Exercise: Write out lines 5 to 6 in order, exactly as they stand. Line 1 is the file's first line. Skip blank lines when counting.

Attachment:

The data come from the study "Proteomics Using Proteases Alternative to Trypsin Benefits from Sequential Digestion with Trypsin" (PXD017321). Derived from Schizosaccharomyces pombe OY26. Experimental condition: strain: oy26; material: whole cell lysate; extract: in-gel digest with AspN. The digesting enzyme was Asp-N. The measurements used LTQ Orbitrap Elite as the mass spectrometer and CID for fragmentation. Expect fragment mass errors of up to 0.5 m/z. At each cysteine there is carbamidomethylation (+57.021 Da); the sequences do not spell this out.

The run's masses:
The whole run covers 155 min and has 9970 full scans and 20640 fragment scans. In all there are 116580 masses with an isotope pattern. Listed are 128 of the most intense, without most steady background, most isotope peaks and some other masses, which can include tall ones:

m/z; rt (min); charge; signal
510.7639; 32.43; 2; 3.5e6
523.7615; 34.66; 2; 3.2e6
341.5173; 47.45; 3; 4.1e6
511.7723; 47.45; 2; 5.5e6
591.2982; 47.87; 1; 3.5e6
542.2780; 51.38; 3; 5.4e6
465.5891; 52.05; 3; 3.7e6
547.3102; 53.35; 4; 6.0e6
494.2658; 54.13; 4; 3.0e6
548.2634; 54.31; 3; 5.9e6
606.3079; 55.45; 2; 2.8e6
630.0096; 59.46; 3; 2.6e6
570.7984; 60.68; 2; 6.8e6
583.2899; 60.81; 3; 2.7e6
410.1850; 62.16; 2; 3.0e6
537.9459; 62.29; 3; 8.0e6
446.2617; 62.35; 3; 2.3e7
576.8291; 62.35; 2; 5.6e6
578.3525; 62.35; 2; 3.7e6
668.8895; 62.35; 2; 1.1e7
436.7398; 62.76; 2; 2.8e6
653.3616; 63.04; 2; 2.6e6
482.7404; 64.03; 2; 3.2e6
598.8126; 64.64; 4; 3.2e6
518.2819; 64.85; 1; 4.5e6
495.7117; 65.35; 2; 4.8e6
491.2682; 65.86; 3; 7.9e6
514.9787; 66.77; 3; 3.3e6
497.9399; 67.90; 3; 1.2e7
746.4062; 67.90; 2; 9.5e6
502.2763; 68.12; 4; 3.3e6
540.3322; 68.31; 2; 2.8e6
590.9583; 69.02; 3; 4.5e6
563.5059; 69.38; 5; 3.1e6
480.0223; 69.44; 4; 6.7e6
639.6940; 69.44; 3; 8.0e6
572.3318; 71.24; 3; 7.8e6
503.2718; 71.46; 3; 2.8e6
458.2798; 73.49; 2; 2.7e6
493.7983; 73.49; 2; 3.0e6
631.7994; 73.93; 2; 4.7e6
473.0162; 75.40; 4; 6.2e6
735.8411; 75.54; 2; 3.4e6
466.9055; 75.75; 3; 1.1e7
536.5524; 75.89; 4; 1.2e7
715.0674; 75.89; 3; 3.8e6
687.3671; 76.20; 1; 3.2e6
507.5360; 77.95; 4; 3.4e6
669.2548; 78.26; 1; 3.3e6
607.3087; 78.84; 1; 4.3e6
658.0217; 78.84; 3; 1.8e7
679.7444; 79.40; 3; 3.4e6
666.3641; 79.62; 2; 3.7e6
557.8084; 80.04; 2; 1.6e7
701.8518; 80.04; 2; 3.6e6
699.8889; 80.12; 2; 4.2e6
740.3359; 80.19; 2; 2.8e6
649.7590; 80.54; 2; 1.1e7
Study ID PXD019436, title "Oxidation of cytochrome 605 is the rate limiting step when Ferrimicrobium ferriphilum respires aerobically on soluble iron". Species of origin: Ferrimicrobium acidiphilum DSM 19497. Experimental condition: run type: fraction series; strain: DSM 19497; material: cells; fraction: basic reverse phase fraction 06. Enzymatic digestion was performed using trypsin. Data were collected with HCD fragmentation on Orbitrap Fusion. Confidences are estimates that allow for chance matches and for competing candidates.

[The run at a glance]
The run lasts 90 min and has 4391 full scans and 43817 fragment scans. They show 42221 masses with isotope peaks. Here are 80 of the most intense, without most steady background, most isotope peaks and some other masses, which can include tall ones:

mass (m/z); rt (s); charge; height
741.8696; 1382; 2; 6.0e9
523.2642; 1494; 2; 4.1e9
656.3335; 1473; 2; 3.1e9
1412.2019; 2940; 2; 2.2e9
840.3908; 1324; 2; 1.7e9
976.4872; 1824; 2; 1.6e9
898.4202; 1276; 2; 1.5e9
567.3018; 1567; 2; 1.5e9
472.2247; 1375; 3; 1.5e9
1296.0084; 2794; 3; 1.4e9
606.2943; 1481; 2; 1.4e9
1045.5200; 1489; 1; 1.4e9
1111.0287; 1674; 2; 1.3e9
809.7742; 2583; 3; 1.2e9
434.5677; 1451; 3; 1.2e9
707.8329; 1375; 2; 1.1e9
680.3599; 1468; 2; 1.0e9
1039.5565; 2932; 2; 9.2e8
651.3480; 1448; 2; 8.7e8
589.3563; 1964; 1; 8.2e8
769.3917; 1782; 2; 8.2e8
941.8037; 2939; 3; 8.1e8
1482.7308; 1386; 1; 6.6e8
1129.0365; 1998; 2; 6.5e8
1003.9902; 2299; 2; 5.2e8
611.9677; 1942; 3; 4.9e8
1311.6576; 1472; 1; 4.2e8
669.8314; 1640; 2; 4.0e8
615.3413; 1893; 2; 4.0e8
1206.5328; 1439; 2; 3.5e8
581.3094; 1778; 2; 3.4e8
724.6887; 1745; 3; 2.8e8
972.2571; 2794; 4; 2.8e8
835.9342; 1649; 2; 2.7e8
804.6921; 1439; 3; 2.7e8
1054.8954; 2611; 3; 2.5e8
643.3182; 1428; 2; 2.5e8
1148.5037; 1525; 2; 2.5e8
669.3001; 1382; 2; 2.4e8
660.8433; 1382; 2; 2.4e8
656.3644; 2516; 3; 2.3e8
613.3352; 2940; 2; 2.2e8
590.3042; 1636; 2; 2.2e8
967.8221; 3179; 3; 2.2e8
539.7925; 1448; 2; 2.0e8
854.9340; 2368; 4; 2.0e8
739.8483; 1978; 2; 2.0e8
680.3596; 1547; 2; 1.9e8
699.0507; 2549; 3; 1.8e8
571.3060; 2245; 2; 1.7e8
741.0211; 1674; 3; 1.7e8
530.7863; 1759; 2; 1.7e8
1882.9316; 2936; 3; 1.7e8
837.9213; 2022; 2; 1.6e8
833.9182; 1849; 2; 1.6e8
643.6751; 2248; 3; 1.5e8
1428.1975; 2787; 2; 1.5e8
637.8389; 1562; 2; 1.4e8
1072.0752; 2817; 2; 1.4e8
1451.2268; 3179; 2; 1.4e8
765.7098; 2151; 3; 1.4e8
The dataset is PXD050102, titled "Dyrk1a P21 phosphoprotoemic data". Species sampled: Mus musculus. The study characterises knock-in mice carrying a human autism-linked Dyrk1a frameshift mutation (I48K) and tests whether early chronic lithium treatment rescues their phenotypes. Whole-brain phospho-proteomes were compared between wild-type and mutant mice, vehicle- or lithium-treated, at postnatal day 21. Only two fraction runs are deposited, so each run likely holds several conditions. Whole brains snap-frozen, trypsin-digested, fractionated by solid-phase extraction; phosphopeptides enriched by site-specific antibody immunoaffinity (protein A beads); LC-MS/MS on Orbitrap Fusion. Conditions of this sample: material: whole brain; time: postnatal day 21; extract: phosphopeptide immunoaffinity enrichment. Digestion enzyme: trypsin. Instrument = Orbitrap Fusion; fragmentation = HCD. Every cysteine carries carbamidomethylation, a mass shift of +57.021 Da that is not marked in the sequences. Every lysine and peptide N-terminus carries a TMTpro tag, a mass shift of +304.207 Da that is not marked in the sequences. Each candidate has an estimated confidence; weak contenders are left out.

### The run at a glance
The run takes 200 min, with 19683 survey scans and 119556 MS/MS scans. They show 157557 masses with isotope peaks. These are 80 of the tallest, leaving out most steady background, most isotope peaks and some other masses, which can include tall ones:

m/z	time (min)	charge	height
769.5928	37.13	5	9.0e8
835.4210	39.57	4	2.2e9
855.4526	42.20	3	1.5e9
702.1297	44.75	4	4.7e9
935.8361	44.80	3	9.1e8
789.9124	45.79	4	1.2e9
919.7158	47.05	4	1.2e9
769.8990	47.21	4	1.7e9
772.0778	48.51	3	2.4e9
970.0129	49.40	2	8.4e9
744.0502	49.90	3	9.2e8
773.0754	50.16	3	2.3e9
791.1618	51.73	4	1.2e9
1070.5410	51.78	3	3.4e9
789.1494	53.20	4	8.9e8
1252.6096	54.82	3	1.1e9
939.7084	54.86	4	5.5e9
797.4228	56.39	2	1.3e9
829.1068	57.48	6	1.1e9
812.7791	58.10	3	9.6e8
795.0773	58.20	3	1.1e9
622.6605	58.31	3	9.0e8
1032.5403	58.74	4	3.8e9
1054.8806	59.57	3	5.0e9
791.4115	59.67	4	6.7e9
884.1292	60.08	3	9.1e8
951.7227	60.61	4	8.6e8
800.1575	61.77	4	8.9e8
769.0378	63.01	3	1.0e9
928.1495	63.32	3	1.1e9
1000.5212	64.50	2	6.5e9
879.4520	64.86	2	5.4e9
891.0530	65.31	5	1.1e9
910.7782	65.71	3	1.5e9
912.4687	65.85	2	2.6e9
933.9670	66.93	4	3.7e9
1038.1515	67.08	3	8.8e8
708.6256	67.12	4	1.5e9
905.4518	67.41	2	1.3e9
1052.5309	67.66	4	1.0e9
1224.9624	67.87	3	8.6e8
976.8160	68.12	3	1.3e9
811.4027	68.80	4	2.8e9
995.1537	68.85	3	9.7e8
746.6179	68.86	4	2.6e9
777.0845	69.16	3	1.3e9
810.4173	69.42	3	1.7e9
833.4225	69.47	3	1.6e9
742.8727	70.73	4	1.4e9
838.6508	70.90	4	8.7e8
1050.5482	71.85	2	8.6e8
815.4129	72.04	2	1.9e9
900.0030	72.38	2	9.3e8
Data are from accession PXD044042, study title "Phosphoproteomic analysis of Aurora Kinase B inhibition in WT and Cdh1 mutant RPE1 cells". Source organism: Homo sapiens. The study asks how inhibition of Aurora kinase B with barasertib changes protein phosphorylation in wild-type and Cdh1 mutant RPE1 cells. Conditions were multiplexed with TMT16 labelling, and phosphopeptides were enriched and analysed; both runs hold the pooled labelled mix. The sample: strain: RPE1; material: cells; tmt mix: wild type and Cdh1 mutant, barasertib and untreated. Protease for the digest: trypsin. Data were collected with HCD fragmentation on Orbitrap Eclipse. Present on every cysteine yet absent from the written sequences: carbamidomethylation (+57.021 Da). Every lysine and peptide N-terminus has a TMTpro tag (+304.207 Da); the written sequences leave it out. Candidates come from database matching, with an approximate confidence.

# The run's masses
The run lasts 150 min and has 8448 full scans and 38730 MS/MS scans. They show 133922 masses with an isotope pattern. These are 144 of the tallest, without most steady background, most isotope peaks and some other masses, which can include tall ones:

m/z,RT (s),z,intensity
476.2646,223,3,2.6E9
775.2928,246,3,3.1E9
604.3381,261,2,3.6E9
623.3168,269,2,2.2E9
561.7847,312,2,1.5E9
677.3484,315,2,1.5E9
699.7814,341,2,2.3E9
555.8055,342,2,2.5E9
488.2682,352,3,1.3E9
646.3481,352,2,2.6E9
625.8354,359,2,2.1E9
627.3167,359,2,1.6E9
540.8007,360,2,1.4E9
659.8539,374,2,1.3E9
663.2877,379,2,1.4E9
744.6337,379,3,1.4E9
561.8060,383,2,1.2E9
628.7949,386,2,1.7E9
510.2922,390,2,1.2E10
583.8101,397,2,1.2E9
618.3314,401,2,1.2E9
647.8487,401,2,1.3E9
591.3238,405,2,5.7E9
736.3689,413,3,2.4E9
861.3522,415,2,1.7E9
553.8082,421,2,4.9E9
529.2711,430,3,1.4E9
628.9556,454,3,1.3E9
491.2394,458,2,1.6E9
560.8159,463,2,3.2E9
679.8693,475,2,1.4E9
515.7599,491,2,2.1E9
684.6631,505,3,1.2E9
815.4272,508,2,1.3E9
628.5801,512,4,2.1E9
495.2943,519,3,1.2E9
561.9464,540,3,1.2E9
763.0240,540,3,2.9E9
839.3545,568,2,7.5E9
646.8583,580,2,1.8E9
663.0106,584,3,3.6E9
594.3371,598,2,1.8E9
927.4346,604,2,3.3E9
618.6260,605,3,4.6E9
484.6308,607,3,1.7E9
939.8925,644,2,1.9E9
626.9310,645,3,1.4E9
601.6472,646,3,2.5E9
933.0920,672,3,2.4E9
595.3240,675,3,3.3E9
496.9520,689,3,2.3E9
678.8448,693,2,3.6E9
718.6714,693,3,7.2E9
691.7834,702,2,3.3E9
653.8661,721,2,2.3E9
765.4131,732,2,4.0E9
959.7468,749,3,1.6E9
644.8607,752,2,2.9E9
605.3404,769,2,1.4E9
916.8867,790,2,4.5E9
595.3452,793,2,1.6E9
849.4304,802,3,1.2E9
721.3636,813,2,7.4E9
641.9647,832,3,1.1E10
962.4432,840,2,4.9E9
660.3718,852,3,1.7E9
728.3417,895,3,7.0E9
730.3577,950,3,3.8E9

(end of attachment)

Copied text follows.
510.7639; 32.43; 2; 3.5e6
523.7615; 34.66; 2; 3.2e6